Forget RDR education, consumers need product knowledge
What did you learn in school that you still use? I’ll hazard a guess. Nothing.
People bang on about the three Rs, but kids should have basic mastery of those before they reach double figures.
Science and maths teach the basics early on, but once you are past multiplication, addition, subtraction and division, there is little of any use. I have spent the best part of a quarter century with a corner of my brain clinging to trigonometric formulae but have never found the need to recall it. This sentence is the first time in my adult life I have even used the word ‘hypotenuse’.
Other so-called classical subjects like history, English literature, geography and so on may be interesting, stimulating and cerebral (and there will always be a place for that) but do little to prepare schoolkids for life in the real world.
Languages may have a purpose, but other established subjects like art and music will always be frivolous (there’s a place for that too) and never provide anything more than a hobby for the overwhelming majority of people that study them.
This is not a new phenomenon. More than a century has passed since Mark Twain said “I have never let my schooling interfere with my education.”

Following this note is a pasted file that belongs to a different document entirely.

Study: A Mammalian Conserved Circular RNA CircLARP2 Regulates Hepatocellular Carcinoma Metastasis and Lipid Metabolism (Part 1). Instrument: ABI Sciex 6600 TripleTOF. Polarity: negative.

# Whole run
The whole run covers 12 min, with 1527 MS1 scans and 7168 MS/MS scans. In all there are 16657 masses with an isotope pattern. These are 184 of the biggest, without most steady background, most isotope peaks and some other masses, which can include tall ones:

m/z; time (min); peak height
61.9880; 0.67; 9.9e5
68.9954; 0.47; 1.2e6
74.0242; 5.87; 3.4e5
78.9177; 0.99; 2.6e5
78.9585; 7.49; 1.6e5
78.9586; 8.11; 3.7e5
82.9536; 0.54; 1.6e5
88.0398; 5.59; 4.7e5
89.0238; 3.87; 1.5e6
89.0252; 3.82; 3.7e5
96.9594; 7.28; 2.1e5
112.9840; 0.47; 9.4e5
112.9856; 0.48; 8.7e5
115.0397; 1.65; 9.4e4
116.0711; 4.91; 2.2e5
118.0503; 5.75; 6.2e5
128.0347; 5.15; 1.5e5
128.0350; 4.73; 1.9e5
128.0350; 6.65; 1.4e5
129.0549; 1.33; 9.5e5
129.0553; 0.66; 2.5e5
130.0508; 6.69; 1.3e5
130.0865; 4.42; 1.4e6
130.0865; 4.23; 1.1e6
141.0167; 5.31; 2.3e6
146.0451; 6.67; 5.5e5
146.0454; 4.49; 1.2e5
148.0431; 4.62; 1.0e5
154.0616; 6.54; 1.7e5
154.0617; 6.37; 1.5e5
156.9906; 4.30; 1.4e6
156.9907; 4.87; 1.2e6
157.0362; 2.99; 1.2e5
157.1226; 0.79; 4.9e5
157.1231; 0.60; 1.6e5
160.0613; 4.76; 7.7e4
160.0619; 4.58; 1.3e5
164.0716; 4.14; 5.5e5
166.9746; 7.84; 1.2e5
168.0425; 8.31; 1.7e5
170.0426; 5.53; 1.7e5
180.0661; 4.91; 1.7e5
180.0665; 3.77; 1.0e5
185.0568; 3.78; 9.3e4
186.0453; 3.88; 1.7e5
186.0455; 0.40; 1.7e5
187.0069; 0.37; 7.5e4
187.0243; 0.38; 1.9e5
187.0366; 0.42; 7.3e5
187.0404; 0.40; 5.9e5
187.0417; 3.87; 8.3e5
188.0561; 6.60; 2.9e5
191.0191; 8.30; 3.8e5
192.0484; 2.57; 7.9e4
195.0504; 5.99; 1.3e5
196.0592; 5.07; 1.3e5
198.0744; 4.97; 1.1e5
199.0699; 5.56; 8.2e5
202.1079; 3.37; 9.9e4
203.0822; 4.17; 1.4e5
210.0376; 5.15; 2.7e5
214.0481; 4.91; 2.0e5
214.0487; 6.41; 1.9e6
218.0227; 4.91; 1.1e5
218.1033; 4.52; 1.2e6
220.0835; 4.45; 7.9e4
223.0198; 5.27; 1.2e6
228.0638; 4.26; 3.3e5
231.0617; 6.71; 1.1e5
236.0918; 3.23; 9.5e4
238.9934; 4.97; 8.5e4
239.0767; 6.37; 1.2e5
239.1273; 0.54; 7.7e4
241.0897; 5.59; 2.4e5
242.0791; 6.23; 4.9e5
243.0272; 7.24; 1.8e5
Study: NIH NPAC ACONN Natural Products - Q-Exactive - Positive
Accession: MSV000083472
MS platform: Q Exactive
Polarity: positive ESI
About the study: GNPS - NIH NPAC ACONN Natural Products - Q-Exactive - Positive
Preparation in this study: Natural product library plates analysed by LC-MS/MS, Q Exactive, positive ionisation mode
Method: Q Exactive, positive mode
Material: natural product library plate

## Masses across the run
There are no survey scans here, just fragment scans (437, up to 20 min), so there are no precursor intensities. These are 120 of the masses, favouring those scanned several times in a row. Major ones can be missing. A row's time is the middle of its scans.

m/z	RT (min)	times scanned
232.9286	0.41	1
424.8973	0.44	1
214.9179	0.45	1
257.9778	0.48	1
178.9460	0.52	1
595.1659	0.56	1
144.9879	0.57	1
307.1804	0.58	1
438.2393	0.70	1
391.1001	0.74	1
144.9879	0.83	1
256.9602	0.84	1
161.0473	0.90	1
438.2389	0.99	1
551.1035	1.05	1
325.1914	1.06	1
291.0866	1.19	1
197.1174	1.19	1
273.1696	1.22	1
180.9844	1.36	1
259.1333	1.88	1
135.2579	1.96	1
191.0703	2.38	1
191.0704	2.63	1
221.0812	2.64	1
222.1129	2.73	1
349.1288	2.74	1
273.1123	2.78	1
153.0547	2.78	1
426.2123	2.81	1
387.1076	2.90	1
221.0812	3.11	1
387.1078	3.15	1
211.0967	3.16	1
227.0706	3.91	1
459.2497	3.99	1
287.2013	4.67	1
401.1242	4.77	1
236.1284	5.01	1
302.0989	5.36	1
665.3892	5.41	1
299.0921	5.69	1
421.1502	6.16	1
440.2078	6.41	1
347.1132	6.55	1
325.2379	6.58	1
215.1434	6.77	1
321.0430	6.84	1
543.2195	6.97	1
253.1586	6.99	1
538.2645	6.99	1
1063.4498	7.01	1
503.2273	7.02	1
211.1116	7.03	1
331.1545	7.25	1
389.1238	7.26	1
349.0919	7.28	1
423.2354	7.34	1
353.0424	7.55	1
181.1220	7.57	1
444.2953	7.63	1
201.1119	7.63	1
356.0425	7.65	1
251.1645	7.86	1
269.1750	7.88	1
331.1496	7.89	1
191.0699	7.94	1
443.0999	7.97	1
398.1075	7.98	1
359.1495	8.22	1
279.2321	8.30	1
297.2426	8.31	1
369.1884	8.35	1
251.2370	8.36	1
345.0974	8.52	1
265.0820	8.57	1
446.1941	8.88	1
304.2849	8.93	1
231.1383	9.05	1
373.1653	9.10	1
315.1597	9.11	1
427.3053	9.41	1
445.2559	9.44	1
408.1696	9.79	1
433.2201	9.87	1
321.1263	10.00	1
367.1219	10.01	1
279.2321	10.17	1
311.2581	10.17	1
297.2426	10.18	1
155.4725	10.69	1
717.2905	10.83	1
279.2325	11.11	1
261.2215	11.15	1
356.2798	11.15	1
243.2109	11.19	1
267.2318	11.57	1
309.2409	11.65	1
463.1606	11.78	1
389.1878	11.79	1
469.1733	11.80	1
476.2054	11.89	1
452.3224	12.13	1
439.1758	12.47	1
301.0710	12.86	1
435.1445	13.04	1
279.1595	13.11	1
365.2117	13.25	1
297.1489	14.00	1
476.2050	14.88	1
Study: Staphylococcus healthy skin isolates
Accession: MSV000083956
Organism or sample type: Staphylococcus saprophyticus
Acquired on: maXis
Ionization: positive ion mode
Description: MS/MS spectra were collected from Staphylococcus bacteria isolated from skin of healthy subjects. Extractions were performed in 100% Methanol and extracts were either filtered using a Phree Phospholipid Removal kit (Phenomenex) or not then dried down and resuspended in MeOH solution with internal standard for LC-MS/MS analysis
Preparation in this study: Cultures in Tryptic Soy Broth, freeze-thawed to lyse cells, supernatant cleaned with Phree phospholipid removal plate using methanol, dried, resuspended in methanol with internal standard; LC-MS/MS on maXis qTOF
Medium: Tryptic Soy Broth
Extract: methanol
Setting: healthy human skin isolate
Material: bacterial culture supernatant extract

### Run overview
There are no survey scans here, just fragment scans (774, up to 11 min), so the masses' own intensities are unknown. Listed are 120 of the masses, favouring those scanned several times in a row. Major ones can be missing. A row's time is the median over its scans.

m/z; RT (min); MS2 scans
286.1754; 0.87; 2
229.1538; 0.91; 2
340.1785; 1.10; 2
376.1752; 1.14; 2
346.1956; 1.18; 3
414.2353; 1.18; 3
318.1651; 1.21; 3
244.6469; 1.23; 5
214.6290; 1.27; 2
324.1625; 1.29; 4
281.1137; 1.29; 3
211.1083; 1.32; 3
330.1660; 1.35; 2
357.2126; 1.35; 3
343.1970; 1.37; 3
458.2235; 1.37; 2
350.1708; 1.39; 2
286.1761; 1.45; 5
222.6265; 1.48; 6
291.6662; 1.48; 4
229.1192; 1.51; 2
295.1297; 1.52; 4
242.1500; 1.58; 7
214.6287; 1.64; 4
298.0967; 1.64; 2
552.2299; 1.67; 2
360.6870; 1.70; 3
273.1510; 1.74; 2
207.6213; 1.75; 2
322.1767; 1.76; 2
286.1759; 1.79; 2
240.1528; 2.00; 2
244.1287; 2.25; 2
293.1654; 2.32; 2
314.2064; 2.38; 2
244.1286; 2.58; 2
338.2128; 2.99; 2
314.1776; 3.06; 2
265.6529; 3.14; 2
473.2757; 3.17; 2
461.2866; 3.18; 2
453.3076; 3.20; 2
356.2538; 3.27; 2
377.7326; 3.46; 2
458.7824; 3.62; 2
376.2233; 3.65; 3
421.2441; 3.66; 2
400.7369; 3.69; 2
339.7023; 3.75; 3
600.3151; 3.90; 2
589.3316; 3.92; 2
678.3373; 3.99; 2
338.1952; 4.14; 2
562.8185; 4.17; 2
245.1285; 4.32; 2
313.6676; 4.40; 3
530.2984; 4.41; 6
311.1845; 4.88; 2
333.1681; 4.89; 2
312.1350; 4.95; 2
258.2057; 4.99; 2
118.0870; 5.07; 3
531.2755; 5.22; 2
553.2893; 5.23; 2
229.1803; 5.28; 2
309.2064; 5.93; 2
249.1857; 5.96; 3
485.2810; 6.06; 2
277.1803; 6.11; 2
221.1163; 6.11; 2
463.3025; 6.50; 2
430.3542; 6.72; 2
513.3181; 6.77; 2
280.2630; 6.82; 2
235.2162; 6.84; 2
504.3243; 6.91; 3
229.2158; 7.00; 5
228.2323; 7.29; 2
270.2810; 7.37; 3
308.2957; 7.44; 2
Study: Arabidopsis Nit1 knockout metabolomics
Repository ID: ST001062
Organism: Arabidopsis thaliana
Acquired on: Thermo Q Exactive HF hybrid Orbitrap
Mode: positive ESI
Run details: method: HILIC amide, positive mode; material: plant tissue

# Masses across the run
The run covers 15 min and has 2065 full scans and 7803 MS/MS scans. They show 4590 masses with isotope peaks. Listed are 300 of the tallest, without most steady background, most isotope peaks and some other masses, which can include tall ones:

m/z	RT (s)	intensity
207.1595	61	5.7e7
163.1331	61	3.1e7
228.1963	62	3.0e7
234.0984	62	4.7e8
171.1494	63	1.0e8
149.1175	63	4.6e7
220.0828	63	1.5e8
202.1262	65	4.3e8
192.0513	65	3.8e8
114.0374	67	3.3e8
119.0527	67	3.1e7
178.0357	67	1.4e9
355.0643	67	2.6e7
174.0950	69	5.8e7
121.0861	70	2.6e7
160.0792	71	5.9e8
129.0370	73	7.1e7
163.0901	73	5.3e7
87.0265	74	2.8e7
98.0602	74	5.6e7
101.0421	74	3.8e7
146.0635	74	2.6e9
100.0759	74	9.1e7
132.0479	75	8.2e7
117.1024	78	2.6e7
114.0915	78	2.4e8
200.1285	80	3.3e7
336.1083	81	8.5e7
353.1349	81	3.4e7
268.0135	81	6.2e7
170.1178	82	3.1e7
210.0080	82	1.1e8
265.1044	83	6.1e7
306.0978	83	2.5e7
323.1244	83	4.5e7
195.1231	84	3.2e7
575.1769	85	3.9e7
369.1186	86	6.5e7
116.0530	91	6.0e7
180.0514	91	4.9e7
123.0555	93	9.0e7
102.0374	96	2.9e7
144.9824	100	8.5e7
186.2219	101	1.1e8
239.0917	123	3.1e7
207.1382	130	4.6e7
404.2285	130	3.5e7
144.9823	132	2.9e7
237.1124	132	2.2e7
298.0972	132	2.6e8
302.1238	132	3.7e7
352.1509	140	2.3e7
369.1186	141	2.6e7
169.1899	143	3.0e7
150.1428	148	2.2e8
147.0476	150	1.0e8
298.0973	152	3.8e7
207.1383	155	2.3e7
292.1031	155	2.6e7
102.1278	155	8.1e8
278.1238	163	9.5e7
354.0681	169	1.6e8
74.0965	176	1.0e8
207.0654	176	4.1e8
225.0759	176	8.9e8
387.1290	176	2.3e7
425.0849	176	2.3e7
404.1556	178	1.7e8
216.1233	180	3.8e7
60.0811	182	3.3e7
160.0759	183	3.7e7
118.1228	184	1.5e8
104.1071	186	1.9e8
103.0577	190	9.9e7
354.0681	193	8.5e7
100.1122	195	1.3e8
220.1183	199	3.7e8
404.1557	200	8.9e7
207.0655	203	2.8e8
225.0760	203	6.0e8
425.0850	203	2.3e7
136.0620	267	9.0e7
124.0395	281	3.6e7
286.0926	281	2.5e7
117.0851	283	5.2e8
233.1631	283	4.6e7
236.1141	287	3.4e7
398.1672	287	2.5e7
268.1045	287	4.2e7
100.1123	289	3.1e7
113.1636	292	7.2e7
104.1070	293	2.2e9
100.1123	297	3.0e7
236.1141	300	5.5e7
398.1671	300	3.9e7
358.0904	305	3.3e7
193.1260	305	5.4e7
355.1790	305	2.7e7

I have slowly realised over the years that school is not about educating young people at all. Instead it principally serves as somewhere to put them until they are not so much trouble any more.
Even the attempts to update the national curriculum do not seem interested in making lessons more relevant. There has been a recent drive to introduce compulsory swimming lessons. People should learn to swim if they want but it would be far easier just to teach everyone else not to fall in in the first place.
There is little interest in using the classroom to teach children something of use, like personal finance for example.
I am not suggesting school-leavers need to take all the relevant CII or IFS diplomas and become RDR-compliant alongside their GCSEs, just that they are given some guidance so money and the idea of financial planning is not such an alien concept.
At a basic level it might encourage people to appreciate the value of various financial products – the benefits of saving for a pension or how a balanced portfolio might be a more reliable investment than the 3.15 at Chepstow.
At the very least it would give people enough of an understanding of an APR that they would be appropriately terrified when a figure like 4,214% – really – appears in the small print (or, more likely, flashes up on screen) at the end of the ad for some payday loan company.
In short, it would help make clear the value of financial planning. For most it will allow them to oversee their own affairs with a bit more authority, but for a sizeable portion of the public it would lead to a much greater appreciation of the value added by a professional financial adviser.
More from Jon Cudby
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